Chapter 65655255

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Chapter NumberXXXIV
Chapter TitleA DOUBLE REVELATION.
Chapter Urlhttp://nla.gov.au/nla.news-article65655255
Full Date1892-02-05
Page Number4
Corrections0
Word Count3038
IllustratedN
Last Corrected0000-00-00
Newspaper TitleFitzroy City Press (Vic. : 1881 - 1920)
Trove TitleThe Rival Claimants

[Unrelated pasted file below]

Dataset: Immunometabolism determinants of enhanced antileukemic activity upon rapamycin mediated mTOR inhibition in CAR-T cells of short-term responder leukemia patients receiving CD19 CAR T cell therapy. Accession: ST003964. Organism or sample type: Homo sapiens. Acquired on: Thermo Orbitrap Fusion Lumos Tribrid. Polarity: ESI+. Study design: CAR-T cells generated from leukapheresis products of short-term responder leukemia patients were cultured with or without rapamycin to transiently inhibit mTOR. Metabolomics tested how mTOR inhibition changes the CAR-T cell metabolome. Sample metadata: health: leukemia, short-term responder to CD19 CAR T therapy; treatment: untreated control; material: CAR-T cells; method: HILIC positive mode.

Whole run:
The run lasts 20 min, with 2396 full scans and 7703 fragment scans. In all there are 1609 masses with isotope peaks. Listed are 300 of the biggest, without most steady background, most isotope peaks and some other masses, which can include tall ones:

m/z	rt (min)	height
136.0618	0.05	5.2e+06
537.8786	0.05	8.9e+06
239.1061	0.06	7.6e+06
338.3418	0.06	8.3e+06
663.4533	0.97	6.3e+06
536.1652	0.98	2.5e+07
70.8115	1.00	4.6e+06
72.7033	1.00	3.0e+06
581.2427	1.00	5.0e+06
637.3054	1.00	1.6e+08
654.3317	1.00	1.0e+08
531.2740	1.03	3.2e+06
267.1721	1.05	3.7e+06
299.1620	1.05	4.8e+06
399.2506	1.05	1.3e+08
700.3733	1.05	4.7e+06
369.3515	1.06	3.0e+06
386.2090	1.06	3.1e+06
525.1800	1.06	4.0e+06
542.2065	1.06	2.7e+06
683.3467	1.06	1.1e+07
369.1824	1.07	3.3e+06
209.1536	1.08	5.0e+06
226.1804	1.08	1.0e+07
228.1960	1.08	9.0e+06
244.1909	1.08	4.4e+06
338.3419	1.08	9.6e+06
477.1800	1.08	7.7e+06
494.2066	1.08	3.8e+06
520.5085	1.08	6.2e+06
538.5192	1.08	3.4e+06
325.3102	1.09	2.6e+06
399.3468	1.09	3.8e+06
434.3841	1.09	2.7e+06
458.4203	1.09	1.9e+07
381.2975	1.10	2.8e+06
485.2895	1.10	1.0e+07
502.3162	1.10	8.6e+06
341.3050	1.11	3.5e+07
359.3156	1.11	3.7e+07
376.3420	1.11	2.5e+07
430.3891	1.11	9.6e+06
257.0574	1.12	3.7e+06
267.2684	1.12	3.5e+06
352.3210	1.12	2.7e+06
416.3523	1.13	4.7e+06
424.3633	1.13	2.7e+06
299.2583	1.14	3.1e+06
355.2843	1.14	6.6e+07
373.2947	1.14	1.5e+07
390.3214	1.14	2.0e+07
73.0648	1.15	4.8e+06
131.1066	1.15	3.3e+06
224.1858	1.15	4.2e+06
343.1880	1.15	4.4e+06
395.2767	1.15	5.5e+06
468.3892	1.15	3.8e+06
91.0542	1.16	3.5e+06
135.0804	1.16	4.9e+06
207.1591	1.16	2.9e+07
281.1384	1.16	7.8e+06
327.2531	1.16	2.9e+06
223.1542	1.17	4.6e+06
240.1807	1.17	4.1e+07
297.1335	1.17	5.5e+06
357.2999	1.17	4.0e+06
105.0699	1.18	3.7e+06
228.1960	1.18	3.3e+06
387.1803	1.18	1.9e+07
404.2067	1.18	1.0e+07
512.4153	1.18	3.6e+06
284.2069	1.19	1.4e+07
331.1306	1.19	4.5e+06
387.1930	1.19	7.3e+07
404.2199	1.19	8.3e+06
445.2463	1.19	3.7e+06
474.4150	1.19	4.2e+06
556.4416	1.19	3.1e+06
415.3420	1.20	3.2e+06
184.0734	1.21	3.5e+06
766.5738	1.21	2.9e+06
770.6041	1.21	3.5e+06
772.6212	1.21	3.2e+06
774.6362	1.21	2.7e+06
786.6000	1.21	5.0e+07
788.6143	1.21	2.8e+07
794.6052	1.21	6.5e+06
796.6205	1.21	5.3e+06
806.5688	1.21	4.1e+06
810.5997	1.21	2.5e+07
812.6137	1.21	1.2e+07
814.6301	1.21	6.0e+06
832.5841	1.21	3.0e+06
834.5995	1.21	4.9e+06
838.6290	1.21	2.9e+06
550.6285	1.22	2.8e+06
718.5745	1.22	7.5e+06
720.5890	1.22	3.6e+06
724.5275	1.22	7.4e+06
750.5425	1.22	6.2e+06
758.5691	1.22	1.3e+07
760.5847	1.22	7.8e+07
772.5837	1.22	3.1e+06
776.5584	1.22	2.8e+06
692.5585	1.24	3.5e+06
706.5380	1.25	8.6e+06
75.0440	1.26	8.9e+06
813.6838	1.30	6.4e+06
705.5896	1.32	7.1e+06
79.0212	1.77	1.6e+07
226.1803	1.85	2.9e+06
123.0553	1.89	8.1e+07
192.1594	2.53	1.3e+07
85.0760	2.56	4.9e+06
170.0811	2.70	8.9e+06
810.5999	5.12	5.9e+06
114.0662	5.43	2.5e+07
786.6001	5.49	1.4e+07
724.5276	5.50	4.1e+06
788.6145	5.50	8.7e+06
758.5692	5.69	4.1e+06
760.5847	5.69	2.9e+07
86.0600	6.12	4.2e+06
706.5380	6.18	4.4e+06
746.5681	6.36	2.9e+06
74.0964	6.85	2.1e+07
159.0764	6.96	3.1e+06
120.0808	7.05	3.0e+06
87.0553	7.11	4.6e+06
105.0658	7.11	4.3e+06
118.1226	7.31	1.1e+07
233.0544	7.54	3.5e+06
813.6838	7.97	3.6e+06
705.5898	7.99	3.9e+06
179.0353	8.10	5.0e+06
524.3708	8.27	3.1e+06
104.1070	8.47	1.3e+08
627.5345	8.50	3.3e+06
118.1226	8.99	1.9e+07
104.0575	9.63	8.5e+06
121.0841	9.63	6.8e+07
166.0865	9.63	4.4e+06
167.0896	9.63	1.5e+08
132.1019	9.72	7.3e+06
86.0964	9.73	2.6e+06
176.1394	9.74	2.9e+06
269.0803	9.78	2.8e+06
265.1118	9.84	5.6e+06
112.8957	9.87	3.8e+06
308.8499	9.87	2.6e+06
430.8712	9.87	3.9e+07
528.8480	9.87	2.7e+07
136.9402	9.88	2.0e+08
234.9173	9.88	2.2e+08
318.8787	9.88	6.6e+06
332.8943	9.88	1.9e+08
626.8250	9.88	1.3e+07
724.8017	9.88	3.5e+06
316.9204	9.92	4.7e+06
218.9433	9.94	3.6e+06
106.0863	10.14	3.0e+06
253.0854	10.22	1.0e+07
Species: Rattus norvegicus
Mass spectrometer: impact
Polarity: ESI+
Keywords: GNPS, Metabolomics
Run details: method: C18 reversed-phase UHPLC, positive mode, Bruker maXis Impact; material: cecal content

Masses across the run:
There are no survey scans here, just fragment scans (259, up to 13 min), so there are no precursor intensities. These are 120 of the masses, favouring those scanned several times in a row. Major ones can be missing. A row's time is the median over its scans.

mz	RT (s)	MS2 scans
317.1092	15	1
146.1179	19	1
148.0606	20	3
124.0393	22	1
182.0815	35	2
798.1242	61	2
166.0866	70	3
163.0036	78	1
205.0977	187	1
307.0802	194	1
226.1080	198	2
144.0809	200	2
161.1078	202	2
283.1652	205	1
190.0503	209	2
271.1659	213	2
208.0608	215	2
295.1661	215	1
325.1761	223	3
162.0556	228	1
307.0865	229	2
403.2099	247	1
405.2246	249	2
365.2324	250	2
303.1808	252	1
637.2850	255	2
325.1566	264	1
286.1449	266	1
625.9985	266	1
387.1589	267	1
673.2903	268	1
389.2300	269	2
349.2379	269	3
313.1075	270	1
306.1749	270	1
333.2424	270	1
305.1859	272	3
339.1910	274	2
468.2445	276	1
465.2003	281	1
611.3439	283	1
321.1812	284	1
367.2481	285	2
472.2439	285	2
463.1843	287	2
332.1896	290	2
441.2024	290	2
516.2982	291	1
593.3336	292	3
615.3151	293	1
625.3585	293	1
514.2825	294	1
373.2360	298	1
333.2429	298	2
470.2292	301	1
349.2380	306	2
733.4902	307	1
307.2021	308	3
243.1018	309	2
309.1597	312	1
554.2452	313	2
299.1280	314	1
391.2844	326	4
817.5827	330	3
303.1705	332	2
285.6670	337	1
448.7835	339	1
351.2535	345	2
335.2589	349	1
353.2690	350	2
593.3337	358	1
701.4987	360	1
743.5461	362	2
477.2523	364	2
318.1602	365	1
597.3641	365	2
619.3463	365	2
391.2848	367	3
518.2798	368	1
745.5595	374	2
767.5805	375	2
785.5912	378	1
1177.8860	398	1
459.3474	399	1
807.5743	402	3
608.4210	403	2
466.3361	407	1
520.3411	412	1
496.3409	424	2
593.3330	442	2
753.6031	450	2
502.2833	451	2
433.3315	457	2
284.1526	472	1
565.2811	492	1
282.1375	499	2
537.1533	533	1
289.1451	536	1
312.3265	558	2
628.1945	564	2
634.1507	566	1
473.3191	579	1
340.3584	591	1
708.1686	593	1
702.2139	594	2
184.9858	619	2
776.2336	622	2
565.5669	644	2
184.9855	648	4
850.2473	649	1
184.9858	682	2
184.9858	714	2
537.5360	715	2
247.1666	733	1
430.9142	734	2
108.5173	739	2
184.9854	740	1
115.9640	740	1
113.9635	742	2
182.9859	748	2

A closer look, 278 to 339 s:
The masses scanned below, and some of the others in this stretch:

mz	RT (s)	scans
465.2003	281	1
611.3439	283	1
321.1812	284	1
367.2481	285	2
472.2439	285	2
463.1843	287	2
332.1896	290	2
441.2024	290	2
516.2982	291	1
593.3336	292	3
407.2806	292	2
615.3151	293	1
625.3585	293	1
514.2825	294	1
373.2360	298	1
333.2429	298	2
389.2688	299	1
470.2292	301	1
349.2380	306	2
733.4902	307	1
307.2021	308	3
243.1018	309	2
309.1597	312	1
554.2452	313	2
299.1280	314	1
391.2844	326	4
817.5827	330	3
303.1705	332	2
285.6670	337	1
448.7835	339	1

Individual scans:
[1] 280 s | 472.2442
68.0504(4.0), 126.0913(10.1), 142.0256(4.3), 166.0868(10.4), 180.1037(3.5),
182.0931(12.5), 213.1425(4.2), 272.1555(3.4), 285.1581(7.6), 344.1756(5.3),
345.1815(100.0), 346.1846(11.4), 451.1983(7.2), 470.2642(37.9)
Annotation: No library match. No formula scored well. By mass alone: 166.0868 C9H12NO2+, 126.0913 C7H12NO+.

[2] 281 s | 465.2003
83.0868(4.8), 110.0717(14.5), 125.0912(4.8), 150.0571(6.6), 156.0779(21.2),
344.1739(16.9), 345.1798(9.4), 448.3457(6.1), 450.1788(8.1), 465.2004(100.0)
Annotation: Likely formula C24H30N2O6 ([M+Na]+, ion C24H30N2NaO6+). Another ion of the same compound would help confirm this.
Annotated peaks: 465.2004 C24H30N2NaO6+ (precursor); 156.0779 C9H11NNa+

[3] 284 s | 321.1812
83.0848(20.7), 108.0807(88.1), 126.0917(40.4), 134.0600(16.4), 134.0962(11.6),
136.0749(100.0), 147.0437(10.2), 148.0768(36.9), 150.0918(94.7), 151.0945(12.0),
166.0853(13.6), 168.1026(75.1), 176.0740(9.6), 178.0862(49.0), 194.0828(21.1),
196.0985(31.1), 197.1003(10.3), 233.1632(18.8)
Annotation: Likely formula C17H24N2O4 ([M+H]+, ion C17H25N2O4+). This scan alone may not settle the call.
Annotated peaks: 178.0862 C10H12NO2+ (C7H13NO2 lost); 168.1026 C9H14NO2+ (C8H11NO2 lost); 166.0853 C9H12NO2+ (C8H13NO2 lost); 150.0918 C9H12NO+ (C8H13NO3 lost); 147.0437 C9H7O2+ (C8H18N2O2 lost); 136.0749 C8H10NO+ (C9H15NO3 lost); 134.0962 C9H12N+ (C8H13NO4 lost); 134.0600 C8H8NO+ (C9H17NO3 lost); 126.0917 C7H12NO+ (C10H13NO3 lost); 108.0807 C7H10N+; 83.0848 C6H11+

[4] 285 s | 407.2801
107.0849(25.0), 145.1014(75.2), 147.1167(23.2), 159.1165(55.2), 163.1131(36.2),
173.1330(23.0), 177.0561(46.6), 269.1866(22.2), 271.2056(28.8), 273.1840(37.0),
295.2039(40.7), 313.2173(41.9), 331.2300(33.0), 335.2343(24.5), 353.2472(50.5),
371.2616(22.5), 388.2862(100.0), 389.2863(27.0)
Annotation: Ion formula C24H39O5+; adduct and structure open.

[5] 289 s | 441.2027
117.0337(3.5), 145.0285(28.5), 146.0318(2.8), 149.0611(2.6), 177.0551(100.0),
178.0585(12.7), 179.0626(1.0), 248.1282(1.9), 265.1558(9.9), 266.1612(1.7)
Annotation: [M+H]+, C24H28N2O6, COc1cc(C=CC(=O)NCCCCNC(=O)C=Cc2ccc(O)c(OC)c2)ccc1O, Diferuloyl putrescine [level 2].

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THE RIVAL CLAIMANTS. (Continuedfrom our last.) CHAPTER XXXIV. A DOU5LEREVZLATIOif. On the Antrini ooast, a mile cr mniore above Point Kildareg in the shore of a little bay shut in by tall, rugged bluffs, stood "the little cabin, toward which Micehaell ildare was conducting his com panions. It belonged to a fisherman who dwelt tlhere with his old wife.' On this day the couple had gone to the market town, on foot, and their boat, a' small craft wish a sail, l M'mSddesthisi themidst of its seclusion, a man' ca riding slowly on a jaded horse-a man .in whose miserable and haiggard aspect one would have found it dilfficult to recognise the fugitive husband of the Lady Kathleen. His worst enemy, Lame Bill, might havoe pitied him in his forlorness and draeperation. His garments were torn and dusty and begrimed. The dust on his face, channelledwith nweat, gave him Ssavage appearance. A wild look gleasied from hio eyes-the wildness pe culiar to a hunted creature, whether beast or.human. And Bassantyne knew himself to be hunted. He had felt that pursuers were on his track from the night of his escape from Ballyconnor-from the very hour in which he had attacked tihe constable in the mountain. pass. nearly snurderioc him, end robbing him of. his horse, the animal lie now rode. He had skulked along in his flight, avoiding the main roads, snatching the little sleep he had in rick yards., and in the open fields or under hedges, while the horse cropped the herbage near at hand. He had intended to proceed to Bally castle, and to sail thelce ho Scotland, but tihe deadly terror gatheoring in his sool caused him to divert his course, and seek some lonely fishers cabin. He would hire some fisherman, he thought, to transport himn to the Scottish shore. He rodo up to the cabin, his wild eyes scannineg the scene restlessly and sus picioueslj, dismounted, and knocked at the door. No one called to him. He opened the door and breathed an audible thanks giving wlhen he found that no one was wsitlhin. "They have gone to market, or to visit a neighbor," he thought, Ihis gloomy face lighting up. "I can go off in their boat. Ishall get off safely, after all." He was lhungrv-nearly fssuished. He ----entto a little Espboeard and hlelped himlself lib'rally tobread need cold eooked fish, of which there was plenty. He nats like a storring man, leaking over his shoulders at every second, as if he ex pected to see an enemy at Ihis elbow. The fugitive went out upon the bench, climbed into the sloop. and examinied it. It' was sound and trim. He got out again upon the shore, and pushed off the little craft into deeper water. At,.that moment, as he was about to clamber into the vessel again, a party on horseback came galloping into full view, approaching the cabin. it was the party heeded by Michael Kildare. Basesantyne saw that there were several men in thel party. He did not notice the flutter of the countess's riding-habit, as she esnes up in the rtsar, and ld no idea tihat there was a-woman among the new comers. He believed himself overtaken at the very moment when he believed tlhat he had won safety. For a moment he stood as If paralysed, turning a wilt; whlite, desperate face to wards the oncomers. A mist gathered blefore Ihis vision. His want of food, want of sleep. and the terror that had leee greving upon him for dayo, made hlim for slhe moment quite blind seed help. le-s. He felt feebly in hia breast pocket for Ihis pistols. " I won't be taken alive I" he mut tered. half inaudibly. Thonthe sound of those ringing hoofs rang out with sudden and startling furce. His vision began to clear. The instinct of llitht came upon him again, and he turned and climbed up the sloop's aide like a hat. The big sail was forled. Bassatyne began to steake it out, with a glare in Ihis eyes like tlhat of a maniase. Rallo, Callalhan 1" cried Michael Kildore. galleping down to thle beach, Redmond Kildare at his side. "By George! it's not Callahan at all. Its snee thief trying to steal his boat." Ilasusantne scarcely heardsor Iheeded - e .\s:peeeI: Tlti° 'e.-'ta'hitce autos. - blid t'in see rop HkOtfldsb tt-Mke out else sail, andleear waire'tie'men with'a A i thief Do you Iar ? ejaculated. Michael Kildare, excitedly, Bassantyne's looks and oaenner sufficiently indicating that he was in the act of stealing.the boat. " We msust stop him. Here, you fellow, surrender I" ' Tile sail began to loodse now. The' broze' began to fll1i : Bassantyne's eyes lit up, glomly, as he cried out: "Surrender Never I I will not be taklen alive 1. I warn you lam a desperate ean i The Earl of Kildare,"who was braver than the little lawyer, and who had no intention of seeing thesloop he waoted carried off before his:ey'.1by'some thief holder than he, sprang os his horse, ran over the strip of beach, andi 'caight at the atern of the hisat. ' "BickI hbck Ib " shouted Baisansne. lhoarsely. his face all aflame. "Back, or you die !" -, ;.. . . . Rediond Kildar did not reply, but he clienibed'over the'sidd of the boat, and bouindieg= toward.Banstymie with a swift, tiger-like movement. Bassantjie recoiled'liefor'e him 'i ans awful terror, drew,his piatol, and fired. Bedmond Kildars flung up his arms